Egg Rolls and Racism: Curtis Chin's memoir recalls growing up in his family's Chinese restaurant in the Cass Corridor


Curtis Chin and his book Everything I Learned, I Learned in a Chinese Restaurant.

Author photo courtesy of Curtis Chin.

Some lessons arrive early in life and stick with you for years. 

For author Curtis Chin, the lesson is “Work hard. Be quiet. Obey your elders.” These instructions become a mantra for Chin as he grows up in his family’s restaurant, Chung’s Cantonese Cuisine, in Detroit. The advice gets him through unfamiliar situations. 

Chin recalls his experiences in his new memoir, Everything I Learned, I Learned in a Chinese Restaurant. With humor and the kind of introspection that comes with looking back on one’s life, Chin narrates stories from his time in the restaurant and Detroit, as well as his journey to becoming a writer at the University of Michigan. In fact, he worked at Drake's Sandwich Shop as a student. Food, family ties, and Chin’s identity as a gay American-born Chinese serve as throughlines in the book. 

The politics and racism of the '80s parallel Chin’s formative years. Chung’s was in the Cass Corridor, a rough area at that time, and its clientele spanned all races and even drew Mayor Coleman Young as a diner. Chin’s father recognized the lessons to be had from talking with customers and brought his sons from the back kitchen into the dining room: “[H]e had really brought us there to discover the outside world, which was sitting right at our tables. All we had to do was listen.” 

This environment affected how Chin himself acted, as he writes, “Years later, I learned that what I was doing was called code-switching—consciously speaking and acting differently depending on the background of people around me—but at that age, it was called survival.” In addition to how he behaved, these observations gave Chin an education in how the world and people interact, including “generational wealth and the effects of systematic racism on poverty.”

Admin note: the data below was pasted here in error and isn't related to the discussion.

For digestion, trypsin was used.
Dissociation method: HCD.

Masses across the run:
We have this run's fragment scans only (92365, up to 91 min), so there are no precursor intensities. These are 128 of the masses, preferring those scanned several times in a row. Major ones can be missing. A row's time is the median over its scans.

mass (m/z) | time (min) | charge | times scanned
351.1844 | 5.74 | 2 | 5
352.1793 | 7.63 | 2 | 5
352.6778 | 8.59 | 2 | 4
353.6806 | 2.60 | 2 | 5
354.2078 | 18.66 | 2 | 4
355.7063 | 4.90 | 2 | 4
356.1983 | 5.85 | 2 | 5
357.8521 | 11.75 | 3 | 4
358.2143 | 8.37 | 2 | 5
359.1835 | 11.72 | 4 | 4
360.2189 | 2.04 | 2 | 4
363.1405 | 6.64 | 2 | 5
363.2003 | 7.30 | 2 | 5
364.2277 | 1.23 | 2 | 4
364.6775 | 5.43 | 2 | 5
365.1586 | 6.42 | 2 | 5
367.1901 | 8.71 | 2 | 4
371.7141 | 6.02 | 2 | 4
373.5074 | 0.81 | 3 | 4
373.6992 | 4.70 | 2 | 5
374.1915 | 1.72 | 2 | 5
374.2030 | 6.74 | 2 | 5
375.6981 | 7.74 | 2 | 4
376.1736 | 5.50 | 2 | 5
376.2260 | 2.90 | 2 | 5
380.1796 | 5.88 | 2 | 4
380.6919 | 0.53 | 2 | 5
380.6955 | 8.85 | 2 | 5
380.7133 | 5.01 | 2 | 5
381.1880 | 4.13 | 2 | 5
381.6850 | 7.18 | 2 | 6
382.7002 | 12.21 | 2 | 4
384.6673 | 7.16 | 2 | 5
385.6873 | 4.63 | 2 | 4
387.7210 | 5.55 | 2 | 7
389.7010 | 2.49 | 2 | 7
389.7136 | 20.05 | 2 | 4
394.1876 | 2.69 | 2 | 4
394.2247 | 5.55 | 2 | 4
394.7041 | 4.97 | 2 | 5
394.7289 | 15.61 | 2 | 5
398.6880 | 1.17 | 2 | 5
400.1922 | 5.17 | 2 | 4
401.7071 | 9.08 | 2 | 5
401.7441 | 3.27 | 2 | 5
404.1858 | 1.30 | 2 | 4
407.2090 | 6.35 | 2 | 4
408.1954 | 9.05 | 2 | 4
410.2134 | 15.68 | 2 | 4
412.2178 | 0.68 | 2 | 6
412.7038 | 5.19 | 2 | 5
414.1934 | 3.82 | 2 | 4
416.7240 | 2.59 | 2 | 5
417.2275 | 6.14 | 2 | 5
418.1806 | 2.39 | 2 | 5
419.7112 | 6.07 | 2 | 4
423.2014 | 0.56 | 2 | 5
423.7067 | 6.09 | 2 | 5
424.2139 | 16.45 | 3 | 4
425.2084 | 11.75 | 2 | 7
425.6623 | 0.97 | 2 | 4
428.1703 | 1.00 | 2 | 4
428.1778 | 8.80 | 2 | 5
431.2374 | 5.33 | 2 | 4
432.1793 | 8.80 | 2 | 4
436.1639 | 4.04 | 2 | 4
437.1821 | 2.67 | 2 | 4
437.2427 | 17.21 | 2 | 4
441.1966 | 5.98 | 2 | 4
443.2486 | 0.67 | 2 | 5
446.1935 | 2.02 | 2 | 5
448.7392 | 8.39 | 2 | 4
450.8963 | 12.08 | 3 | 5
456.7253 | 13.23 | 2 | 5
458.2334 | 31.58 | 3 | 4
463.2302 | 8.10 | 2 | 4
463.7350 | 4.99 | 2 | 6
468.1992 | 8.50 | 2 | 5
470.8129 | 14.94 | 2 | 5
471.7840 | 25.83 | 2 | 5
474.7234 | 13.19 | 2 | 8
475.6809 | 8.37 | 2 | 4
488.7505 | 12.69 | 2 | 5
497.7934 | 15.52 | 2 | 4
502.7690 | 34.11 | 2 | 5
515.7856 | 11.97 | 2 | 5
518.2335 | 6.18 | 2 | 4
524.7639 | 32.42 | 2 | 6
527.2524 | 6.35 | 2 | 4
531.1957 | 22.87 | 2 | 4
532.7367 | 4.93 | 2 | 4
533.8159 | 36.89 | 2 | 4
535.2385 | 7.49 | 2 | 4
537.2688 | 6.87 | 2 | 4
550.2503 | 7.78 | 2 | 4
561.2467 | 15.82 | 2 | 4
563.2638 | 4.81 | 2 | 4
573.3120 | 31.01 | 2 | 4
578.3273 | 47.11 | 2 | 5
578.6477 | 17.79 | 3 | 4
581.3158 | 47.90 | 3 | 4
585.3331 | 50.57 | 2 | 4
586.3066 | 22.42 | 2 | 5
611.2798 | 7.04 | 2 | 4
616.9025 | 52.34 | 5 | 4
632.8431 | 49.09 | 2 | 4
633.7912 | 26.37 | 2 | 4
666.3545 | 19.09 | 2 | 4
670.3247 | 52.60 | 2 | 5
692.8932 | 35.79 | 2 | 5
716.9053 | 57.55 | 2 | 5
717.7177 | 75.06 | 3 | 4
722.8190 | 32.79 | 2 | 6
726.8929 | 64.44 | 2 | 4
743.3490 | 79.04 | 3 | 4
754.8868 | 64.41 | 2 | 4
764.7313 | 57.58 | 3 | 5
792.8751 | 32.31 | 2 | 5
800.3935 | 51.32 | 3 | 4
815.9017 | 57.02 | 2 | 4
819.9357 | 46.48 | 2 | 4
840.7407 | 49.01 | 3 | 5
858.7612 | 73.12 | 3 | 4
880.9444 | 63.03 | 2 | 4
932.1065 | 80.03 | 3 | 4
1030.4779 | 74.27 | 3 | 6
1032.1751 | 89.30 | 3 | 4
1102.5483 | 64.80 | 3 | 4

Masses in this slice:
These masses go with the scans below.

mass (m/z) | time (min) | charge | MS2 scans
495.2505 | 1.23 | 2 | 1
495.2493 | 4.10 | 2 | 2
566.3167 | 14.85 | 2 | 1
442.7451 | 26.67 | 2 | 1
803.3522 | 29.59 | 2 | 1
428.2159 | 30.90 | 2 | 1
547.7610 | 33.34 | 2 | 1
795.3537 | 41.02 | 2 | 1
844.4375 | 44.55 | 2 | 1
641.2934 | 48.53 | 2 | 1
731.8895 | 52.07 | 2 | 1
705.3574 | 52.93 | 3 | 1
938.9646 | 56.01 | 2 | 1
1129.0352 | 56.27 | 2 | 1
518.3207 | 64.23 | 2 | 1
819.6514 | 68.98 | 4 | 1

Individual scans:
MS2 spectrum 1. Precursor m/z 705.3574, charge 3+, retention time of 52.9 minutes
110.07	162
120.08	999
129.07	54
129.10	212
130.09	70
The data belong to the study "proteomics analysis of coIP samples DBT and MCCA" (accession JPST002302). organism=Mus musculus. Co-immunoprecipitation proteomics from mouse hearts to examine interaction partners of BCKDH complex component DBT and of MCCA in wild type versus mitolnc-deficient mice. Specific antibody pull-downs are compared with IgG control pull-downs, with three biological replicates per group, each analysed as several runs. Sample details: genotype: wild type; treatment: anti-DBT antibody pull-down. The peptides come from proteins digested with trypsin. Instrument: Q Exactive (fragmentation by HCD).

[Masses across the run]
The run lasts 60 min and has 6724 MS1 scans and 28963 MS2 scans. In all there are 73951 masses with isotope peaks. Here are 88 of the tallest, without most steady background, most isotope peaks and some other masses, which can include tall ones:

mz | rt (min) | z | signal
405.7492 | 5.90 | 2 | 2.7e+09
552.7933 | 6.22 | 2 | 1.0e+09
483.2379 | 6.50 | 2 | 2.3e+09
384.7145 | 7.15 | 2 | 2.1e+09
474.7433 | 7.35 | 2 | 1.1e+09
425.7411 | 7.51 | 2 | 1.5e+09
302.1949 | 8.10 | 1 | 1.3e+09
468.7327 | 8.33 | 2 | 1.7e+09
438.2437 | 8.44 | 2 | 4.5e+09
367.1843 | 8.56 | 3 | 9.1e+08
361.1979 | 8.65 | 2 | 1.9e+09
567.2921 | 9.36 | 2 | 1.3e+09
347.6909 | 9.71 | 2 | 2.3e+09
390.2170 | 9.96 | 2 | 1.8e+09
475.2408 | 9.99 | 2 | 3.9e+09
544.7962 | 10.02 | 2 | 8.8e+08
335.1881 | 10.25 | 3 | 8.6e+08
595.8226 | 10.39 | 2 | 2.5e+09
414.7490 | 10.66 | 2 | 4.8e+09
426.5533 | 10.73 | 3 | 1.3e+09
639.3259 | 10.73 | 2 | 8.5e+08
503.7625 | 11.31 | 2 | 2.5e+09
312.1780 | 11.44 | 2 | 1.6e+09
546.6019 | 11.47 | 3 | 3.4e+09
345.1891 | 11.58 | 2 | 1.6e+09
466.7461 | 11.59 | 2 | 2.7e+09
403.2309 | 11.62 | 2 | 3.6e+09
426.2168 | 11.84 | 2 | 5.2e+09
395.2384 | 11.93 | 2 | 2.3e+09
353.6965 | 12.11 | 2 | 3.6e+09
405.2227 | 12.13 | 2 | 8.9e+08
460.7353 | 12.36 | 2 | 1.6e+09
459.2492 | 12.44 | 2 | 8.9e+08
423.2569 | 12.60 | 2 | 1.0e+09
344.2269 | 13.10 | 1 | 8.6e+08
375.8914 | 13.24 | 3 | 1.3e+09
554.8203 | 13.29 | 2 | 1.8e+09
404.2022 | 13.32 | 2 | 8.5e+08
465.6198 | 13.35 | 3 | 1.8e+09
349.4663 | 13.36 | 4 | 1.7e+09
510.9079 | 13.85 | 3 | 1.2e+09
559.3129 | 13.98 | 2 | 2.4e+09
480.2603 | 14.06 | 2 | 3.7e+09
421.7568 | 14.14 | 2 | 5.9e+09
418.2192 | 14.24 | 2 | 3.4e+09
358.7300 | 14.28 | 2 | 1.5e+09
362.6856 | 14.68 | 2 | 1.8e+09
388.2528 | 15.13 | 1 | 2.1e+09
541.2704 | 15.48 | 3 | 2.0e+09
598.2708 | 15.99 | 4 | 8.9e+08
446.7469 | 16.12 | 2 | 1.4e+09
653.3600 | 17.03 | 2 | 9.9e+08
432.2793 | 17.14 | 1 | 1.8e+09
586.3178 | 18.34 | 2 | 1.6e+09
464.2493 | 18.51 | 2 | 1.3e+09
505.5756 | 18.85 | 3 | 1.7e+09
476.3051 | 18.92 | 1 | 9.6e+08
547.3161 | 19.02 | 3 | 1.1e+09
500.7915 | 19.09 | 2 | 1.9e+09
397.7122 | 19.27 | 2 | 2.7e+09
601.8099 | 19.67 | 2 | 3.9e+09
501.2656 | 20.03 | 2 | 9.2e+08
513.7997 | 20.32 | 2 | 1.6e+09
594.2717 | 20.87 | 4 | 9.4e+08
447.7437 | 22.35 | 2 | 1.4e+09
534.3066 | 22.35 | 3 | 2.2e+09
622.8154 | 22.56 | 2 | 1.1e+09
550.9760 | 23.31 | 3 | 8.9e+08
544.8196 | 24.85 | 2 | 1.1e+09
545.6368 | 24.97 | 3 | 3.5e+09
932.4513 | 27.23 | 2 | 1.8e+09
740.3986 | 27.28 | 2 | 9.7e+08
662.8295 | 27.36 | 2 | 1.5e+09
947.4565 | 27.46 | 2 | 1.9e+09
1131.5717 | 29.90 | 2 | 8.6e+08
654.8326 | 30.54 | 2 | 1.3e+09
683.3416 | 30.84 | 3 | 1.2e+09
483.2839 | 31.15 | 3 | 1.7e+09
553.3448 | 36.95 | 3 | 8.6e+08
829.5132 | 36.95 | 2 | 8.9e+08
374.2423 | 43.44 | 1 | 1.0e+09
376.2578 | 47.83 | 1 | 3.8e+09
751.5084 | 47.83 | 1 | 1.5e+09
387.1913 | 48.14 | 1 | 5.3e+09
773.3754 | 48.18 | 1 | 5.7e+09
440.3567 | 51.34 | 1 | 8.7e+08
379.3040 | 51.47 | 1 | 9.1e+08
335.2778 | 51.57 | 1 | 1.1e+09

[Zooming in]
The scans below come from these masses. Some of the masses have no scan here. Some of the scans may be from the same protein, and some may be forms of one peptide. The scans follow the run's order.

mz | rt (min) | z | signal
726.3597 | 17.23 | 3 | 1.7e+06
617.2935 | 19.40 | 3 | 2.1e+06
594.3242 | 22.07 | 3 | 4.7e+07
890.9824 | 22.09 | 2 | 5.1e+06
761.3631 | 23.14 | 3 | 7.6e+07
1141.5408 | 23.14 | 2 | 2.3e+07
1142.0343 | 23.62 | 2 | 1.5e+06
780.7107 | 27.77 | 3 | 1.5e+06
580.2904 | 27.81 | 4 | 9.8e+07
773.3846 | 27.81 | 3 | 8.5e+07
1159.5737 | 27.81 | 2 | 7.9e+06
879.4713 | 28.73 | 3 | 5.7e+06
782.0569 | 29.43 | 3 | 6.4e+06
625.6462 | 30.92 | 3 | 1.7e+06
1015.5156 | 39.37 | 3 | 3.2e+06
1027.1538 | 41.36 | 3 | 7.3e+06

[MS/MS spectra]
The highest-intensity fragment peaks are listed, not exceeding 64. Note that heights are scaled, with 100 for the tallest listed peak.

In addition to the sociopolitical context, Chin outlines the personal pressures that he encountered from family, such as his overbearing grandmother Ngin-Ngin or his parents who wanted him to go to college. There were also pressures from society through stereotypes or gutting comments about Asian Americans or gay people and from himself to be a good son while also following his heart. Chin states in his book, “If a mom or dad didn’t approve of a son’s or daughter’s choice in life, the affection could be lost. I swore that I would never do anything to lose my parents’ love.” Chin found himself torn between his desires, sexual orientation, family connections, and others’ views of him. He explores whether they can be reconciled within the chapters. 

As Chin became a man, he found his voice as a writer through successes and setbacks. He was admitted to a competitive creative writing concentration at U-M. This was not without hurdles; one professor critiqued his writing by saying, “This story is too good to be from an undergrad. I want to know where you stole it from.” Her false accusation stung, but Chin is resilient. 

Despite these numerous tensions, Chin always returns to the food with mouthwatering descriptions throughout the book. The sections of the book are organized like a menu, starting with the tea and ending with the fortune cookie. Chin describes dishes in great detail as they correspond with his stories. The regular appearances of Chung’s egg rolls with plum sauce, for example, are enough to wish that they were still available for purchase. In another moment:

With some extra time on her hands, my mom decided to make a time-consuming Chinese delicacy: zhu yook bang. The most comforting of comfort food and another of our tastiest off-menu dishes, it featured a steamed pork patty with diced water chestnuts and a cracked egg, the yolk of which blended perfectly with the juices from the pig. She knew how much I loved the dish. 

Food was both soothing and inspiring as Chin’s memoir makes clear that the family’s life revolved around it.